Tag Archive: animated films

Masterplots Theater: Z is for Zoomorphic

Z Masterplots Theater-6Welcome back to Masterplots Theater on this the very last day of the A-Z Challenge! Yippee! We made it! And as happens every year, we get to Z and go, “What the heck are we going to write for this letter?” Of course, now that I think of it, we could have picked zombies, but I already talked enough about zombies in X is for X Meets Y. So the word of the day is *drum roll* ZOOMORPHIC!

What the heck does that mean?

Zoomorphic: “Having the form of an animal.” — Merriam-Webster Dictionary

Great! I get to talk about all my favorite animated movies where the characters are animals. And then I read this:

Zoomorphism: “Art that imagines humans as non-human animals.” — Wikipedia

Oh wait, that’s the opposite of this:

Anthropomorphism: “The attribution of human traits, emotions, and intentions to non-human entities.” — Wikipedia

Right. So that means most animated animal films, such as FINDING NEMO, ICE AGE, THE LION KING and RATATOUILLE are actually anthropomorphic. Darn.

So I went back to the drawing board, aka Google, to research stories where humans take the form of animals, but then remembered that Robin already wrote about the Metamorphosis masterplot. So you know what? We’re just going to go with the basic definition of zoomorphic (“having the form of an animal”) and talk about movies with animal characters that act so much like humans that we can pretend they’re humans in animal form. Okay? Because Z is a difficult letter and we can cheat a little.

Zoomorphic Plot Notes: 

The defining element of this somewhat made-up masterplot is that the characters are animals that act human, so much so that they talk like us, walk on two legs, and wear clothing. In this way, FINDING NEMO does not fit in this category, but FANTASTIC MR. FOX does.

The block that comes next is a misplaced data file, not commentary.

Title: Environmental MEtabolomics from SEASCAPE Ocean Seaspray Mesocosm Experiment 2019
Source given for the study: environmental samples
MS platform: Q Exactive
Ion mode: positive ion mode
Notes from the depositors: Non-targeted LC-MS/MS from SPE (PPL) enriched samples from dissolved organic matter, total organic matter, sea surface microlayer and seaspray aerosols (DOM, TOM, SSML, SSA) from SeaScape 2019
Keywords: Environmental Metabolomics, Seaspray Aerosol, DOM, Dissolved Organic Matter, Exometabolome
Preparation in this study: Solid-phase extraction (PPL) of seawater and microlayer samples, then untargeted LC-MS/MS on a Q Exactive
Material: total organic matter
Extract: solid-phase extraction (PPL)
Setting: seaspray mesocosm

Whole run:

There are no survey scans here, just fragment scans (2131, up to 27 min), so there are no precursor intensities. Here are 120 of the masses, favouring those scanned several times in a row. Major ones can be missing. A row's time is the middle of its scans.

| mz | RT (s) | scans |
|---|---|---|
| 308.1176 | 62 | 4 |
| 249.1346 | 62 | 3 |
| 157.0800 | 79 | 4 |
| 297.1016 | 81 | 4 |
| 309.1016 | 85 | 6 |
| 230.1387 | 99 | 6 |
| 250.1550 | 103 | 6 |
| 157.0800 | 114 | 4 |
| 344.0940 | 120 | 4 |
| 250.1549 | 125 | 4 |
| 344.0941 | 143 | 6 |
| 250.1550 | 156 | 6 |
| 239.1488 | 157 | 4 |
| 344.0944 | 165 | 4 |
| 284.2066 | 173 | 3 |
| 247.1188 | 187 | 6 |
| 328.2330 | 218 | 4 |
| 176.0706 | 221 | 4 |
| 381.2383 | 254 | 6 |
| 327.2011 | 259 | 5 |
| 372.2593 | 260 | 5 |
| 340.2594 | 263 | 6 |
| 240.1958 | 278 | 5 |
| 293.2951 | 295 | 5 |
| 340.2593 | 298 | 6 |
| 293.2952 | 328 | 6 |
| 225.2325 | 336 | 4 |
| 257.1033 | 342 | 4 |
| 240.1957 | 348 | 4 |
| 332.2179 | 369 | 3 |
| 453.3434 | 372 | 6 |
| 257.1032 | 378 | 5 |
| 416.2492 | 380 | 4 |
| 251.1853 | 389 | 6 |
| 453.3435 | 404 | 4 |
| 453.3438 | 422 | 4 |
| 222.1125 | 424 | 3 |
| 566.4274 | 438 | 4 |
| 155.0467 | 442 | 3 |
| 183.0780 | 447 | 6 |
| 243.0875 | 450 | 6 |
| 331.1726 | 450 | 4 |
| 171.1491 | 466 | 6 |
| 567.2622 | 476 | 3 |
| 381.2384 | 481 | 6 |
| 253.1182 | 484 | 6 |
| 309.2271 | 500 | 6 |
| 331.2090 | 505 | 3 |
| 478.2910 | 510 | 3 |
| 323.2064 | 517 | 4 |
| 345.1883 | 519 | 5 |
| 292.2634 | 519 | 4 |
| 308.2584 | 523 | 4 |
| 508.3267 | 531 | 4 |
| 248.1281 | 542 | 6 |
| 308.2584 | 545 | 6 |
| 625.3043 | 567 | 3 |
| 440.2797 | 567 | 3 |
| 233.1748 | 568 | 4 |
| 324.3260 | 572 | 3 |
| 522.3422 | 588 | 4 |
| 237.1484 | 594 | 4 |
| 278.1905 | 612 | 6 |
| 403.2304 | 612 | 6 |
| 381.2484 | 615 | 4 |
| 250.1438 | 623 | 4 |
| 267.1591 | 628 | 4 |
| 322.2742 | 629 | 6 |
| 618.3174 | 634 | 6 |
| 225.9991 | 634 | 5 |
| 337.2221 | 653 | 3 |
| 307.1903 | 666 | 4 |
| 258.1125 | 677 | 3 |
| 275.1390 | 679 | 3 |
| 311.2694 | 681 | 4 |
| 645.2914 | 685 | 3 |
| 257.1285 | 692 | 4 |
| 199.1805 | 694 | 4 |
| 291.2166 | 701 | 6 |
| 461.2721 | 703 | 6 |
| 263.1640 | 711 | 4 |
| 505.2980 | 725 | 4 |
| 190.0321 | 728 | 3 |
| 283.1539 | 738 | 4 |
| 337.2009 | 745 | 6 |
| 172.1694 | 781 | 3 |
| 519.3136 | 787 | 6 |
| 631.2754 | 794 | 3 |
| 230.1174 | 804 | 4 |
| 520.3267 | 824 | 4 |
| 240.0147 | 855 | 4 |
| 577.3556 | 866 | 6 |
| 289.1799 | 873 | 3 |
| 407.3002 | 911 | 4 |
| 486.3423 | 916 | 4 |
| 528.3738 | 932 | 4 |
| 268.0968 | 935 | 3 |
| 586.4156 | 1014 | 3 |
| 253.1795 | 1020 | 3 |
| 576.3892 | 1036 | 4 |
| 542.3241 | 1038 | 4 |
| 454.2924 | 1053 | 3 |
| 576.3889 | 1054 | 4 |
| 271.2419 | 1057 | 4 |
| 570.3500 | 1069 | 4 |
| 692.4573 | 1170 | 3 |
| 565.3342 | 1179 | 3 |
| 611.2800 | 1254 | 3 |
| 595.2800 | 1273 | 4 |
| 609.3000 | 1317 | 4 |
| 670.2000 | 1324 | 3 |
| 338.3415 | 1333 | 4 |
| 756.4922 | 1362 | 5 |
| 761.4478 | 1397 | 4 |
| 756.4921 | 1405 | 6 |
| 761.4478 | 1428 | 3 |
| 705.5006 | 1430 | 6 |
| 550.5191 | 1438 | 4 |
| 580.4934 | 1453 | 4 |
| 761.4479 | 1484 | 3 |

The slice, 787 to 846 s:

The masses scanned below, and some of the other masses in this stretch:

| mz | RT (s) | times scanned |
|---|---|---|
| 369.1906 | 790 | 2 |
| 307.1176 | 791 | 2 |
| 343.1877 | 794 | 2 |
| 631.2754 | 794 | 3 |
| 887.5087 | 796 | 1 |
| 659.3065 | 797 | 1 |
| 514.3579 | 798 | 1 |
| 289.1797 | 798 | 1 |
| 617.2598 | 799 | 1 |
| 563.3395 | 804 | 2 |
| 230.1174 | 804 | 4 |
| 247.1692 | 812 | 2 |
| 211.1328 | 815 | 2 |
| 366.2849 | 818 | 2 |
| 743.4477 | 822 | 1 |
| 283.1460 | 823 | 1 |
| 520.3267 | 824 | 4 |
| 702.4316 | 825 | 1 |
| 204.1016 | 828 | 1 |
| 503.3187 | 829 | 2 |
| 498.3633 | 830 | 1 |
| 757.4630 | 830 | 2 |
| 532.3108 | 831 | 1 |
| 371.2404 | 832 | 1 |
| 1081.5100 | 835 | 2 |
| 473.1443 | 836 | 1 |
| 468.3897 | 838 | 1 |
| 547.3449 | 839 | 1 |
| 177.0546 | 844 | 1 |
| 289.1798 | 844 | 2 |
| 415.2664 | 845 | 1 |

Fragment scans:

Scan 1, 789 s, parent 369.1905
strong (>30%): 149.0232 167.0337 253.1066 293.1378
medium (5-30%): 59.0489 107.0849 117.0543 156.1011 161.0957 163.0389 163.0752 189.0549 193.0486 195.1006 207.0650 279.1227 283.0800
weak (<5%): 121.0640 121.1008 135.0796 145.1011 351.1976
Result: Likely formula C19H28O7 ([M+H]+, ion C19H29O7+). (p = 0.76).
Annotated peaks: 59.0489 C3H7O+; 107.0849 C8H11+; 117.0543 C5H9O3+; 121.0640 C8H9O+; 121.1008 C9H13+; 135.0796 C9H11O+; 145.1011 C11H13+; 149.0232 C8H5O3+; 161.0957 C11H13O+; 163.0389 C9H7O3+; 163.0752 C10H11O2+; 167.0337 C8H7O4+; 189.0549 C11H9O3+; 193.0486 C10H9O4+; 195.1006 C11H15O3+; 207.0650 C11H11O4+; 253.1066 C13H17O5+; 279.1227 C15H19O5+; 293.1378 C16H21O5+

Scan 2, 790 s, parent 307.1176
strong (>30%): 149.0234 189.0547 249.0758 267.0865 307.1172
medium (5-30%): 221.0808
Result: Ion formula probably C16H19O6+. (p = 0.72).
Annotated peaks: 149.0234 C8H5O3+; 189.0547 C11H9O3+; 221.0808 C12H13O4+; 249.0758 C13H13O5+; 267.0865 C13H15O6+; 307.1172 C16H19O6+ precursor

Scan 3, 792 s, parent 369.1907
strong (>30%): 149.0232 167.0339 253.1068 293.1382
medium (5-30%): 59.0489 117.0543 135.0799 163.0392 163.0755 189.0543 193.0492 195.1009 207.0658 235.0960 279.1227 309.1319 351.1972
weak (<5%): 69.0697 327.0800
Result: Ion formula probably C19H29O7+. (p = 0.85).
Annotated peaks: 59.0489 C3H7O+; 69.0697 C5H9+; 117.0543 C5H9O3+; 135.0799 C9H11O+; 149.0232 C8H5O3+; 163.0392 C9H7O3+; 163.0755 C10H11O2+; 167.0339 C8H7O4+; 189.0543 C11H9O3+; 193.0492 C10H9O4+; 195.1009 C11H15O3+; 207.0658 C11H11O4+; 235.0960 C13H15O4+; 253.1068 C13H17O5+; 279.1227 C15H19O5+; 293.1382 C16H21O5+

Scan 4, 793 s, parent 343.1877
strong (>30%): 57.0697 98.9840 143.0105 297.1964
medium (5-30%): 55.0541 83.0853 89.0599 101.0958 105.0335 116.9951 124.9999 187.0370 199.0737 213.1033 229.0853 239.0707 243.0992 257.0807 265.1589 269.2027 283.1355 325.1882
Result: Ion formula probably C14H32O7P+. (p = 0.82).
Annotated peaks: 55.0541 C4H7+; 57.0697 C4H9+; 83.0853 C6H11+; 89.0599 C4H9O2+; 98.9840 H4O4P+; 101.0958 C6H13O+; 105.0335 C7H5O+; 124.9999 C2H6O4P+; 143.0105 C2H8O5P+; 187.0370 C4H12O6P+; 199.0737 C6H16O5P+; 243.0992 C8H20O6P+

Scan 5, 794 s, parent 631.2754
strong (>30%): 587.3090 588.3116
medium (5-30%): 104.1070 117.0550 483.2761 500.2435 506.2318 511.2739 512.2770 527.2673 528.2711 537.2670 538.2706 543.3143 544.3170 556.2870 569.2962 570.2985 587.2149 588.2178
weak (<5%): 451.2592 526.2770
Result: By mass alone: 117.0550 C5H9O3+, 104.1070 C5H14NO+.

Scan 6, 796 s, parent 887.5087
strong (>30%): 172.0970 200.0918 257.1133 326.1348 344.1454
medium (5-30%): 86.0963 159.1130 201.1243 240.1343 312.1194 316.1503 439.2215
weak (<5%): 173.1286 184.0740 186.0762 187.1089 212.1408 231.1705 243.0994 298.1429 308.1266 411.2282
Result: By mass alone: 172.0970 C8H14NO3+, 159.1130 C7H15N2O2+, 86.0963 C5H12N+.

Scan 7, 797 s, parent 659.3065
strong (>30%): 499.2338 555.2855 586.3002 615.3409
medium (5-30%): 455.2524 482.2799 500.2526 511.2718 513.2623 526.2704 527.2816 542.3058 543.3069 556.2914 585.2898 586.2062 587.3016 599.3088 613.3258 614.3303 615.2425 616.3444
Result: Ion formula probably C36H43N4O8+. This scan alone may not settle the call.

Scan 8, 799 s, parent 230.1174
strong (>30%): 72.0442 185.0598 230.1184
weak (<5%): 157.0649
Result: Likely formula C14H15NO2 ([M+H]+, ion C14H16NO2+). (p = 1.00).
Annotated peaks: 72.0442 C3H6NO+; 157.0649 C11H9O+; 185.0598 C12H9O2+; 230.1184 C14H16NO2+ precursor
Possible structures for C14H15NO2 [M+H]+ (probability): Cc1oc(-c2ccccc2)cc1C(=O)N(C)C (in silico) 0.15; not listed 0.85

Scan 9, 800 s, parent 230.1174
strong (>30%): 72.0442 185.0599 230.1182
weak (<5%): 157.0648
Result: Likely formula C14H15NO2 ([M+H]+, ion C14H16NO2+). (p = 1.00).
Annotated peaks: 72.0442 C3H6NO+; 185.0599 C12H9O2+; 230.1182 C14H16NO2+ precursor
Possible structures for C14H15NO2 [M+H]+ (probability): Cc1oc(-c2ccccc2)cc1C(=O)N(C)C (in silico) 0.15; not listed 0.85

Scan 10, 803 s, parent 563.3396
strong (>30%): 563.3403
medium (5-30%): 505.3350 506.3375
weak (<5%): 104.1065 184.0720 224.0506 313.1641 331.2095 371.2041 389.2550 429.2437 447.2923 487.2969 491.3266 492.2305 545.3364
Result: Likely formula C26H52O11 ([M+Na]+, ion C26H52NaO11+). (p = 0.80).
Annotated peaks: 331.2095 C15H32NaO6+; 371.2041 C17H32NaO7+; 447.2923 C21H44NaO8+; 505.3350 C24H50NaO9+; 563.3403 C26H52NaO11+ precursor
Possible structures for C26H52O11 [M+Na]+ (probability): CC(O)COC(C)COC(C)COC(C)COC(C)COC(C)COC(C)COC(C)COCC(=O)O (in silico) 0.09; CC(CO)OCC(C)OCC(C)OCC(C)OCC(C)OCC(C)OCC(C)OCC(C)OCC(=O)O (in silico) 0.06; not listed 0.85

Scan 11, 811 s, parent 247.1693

The setting resembles human civilization, with the animal characters living in houses and cities, getting married, having jobs, and even establishing organized leadership such as royalty or government.

Probably the most significant characteristic of this plot is the moral issues it addresses. The animal society mirrors human society, including all the problems and -isms (racism, sexism, classism) that we deal with.

Common masterplots that zoomorphic stories fit into are Rite of Passage, Quest, Adventure, and The Fool Triumphant.

Example to Study:

ZOOTOPIA! Because it’s my new favourite film and a perfect fit for this masterplot:

Zootopia-Poster· CHARACTERS: They are all animals who talk, have human-style relationships, and work people jobs. They also wear clothes, and there is a hilarious scene in a nudist yoga centre that makes light of this.

· SETTING: Zootopia is a modern city with houses, businesses, roads, transit, technology and government. Heck, the bunny protagonist even has a smart phone that she uses to call, text, listen to music and take photos. It doesn’t get more human than that! 

· MORAL ISSUE: Racism. Because what better way to send a “we should all live in harmony, no matter our differences and our history” than to put a bunch of very divergent animals together in the same city, some of whom used to be “prey” to the others.

· MASTERPLOT: Zootopia falls under the Fool Triumphant category because 1) the protagonist (Judy Hopps) is a bunny that nobody expects to succeed because bunnies aren’t supposed to be police officers, 2) she’s up against the Establishment (police force) who discriminates against bunnies, 3) she gets a name change when she passes cop training and becomes Officer Hopps, 4) the film sheds light on a serious moral issue through comedy, and 5) the disregarded protagonist exposes the establishment as the true fool, and everyone lives happily ever after. 

Future Research:

Stories that fit my Zoomorphic Masterplot criteria: FANTASTIC MR. FOX, MICKEY MOUSE and DONALD DUCK films, THE SECRET OF N.I.H.M., and REDWALL.

And that’s it! The April Blogging A-Z Challenge is finished! Thanks for being part of Masterplots Theater. We sincerely hope you enjoyed the show.

 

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